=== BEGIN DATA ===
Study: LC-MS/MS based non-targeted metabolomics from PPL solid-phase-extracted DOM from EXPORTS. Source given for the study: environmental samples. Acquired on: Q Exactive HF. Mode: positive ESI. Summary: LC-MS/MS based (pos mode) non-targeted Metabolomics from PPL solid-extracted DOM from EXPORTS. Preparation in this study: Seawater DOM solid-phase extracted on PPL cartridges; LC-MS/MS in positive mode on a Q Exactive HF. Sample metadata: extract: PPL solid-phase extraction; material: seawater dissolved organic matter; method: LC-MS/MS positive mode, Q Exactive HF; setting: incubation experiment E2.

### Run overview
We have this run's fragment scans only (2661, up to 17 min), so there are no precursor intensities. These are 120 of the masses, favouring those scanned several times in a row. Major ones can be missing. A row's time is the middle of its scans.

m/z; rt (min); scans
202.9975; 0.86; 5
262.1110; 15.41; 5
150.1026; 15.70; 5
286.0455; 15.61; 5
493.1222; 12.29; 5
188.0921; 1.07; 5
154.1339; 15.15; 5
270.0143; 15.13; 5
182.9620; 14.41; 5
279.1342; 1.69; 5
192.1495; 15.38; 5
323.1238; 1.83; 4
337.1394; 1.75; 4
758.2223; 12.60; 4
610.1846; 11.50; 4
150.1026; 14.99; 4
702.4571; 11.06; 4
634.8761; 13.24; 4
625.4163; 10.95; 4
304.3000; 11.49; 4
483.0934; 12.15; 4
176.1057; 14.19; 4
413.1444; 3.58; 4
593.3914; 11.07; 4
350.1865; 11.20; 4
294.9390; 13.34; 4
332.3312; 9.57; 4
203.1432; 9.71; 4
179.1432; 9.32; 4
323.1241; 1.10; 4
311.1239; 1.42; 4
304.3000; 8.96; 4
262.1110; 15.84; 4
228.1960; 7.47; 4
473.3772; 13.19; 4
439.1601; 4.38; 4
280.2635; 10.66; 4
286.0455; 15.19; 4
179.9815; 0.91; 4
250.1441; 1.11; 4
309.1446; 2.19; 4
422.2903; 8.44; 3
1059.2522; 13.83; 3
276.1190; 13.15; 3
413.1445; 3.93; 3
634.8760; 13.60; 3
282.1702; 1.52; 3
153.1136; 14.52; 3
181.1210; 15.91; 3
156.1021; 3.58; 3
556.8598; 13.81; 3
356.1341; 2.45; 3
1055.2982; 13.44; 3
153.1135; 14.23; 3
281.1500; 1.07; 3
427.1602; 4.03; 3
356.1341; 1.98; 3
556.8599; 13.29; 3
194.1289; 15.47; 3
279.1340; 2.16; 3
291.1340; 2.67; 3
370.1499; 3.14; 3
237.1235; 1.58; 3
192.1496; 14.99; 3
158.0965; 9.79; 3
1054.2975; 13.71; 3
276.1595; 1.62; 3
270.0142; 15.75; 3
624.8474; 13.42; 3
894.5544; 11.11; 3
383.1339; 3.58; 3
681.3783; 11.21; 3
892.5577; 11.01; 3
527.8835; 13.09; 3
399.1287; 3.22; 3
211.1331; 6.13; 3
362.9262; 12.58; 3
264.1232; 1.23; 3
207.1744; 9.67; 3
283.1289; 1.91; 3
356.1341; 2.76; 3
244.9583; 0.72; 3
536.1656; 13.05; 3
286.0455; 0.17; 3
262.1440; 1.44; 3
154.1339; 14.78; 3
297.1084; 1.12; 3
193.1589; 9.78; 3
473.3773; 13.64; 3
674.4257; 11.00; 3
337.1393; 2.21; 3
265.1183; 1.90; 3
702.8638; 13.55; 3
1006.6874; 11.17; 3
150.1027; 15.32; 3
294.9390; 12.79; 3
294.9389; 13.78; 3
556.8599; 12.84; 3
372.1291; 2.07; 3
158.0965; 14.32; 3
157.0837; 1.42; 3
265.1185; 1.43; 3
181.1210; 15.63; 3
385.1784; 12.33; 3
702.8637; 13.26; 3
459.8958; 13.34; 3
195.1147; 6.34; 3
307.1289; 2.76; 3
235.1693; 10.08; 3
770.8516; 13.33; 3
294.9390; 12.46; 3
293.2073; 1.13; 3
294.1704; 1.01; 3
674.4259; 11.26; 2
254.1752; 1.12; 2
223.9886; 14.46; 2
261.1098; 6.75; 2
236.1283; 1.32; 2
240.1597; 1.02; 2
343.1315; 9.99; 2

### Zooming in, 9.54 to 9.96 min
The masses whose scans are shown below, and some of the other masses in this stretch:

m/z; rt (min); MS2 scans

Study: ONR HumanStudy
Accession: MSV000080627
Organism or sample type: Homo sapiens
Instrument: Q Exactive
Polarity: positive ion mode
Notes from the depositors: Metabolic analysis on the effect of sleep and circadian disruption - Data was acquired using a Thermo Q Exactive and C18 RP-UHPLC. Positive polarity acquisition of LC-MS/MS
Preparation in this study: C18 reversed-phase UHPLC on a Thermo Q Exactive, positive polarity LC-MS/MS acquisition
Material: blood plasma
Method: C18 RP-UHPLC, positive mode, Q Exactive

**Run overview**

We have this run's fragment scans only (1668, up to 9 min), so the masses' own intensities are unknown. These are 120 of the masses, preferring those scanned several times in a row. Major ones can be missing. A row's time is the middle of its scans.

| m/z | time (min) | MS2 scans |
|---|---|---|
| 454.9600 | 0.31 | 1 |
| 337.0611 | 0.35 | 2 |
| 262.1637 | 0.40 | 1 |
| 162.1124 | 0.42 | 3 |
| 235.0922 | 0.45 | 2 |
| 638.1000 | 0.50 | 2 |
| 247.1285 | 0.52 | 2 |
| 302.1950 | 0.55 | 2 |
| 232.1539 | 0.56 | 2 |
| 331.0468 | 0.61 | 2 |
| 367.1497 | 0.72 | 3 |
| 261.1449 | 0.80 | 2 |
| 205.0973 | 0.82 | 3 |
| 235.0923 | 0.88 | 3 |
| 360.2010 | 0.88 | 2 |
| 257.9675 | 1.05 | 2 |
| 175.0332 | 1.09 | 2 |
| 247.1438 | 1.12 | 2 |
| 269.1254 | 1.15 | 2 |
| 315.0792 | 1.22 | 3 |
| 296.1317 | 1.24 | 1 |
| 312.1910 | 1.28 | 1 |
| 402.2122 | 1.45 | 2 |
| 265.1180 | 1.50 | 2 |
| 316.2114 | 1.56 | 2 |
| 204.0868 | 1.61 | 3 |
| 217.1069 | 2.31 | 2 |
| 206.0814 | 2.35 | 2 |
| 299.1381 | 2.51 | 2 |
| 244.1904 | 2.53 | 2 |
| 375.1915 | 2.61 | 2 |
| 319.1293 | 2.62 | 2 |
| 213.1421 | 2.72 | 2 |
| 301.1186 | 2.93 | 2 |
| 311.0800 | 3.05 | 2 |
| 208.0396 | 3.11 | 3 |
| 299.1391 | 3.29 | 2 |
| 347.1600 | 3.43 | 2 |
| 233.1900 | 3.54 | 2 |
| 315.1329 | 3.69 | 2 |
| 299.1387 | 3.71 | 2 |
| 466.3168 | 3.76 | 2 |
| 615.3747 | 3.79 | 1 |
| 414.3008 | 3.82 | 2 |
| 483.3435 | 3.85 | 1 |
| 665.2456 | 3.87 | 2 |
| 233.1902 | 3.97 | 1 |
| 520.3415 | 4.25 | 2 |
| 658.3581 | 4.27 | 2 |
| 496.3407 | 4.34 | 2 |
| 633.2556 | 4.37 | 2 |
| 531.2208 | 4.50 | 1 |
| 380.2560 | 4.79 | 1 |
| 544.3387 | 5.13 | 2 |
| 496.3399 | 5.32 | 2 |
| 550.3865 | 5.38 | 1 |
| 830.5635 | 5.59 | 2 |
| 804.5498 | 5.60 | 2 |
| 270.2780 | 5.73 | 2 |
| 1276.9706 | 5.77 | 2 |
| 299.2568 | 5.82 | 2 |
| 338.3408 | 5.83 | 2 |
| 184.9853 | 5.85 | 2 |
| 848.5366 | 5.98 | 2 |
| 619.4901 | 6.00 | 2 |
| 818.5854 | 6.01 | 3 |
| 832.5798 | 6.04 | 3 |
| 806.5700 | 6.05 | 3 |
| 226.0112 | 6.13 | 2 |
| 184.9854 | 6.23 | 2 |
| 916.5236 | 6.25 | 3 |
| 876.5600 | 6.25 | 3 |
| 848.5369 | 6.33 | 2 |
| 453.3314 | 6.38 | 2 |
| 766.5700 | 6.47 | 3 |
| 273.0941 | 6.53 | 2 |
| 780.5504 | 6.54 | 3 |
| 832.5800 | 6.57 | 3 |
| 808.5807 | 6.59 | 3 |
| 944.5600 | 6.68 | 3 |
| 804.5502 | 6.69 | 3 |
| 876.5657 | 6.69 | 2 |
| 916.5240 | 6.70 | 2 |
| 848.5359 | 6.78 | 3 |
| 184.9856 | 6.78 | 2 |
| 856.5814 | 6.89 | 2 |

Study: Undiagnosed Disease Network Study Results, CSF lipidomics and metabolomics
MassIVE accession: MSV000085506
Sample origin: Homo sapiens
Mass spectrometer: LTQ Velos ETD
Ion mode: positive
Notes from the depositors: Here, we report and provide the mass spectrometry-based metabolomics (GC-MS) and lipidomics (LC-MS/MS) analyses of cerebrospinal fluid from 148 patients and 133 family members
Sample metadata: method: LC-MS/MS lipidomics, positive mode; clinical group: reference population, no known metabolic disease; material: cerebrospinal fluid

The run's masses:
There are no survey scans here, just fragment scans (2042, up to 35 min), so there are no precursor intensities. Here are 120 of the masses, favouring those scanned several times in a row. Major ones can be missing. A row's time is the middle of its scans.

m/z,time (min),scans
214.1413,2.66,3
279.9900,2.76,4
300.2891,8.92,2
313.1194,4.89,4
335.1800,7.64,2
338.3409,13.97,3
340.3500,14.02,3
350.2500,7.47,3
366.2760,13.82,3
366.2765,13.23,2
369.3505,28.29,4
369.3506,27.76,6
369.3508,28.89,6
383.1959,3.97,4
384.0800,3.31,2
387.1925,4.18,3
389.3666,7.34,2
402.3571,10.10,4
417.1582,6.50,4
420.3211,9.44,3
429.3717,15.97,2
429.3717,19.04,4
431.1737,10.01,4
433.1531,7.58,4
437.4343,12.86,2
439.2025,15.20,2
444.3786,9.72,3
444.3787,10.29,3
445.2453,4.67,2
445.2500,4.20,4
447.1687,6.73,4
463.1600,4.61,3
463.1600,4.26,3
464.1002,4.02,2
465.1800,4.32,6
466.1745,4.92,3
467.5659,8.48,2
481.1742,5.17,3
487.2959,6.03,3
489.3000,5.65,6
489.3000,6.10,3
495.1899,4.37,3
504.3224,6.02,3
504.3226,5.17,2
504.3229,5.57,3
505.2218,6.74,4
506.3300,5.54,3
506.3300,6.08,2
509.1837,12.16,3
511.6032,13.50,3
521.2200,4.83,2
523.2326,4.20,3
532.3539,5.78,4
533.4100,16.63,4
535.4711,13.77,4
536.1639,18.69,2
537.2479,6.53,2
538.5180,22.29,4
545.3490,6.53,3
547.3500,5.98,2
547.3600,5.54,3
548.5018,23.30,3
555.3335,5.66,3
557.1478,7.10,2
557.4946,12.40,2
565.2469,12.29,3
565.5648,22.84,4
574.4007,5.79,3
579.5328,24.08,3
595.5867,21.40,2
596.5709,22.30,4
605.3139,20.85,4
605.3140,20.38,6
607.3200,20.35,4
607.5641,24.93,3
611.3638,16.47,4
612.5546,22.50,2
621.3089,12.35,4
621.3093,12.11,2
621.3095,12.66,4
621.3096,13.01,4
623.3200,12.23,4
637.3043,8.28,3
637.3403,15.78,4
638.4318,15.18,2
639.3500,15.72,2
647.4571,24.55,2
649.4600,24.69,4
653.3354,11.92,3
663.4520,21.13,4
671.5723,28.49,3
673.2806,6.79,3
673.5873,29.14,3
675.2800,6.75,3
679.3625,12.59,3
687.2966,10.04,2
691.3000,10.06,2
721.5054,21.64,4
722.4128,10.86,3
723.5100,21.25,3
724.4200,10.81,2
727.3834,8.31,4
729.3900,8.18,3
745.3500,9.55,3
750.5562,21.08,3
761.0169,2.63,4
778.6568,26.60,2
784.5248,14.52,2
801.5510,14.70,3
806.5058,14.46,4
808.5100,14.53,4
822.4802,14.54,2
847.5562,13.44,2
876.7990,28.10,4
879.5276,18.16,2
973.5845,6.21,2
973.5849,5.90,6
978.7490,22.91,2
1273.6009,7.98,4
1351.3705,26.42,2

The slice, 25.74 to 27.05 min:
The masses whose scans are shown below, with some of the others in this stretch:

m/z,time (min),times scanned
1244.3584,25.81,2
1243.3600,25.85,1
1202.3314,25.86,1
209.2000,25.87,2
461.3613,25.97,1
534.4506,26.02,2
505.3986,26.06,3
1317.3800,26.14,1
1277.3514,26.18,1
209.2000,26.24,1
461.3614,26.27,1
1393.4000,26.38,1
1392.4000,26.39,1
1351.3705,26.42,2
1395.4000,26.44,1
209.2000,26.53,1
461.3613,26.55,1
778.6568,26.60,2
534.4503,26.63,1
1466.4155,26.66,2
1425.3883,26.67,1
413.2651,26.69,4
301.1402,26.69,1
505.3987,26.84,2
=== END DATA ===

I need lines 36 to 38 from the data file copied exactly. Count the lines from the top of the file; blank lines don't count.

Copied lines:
304.3000; 8.96; 4
262.1110; 15.84; 4
228.1960; 7.47; 4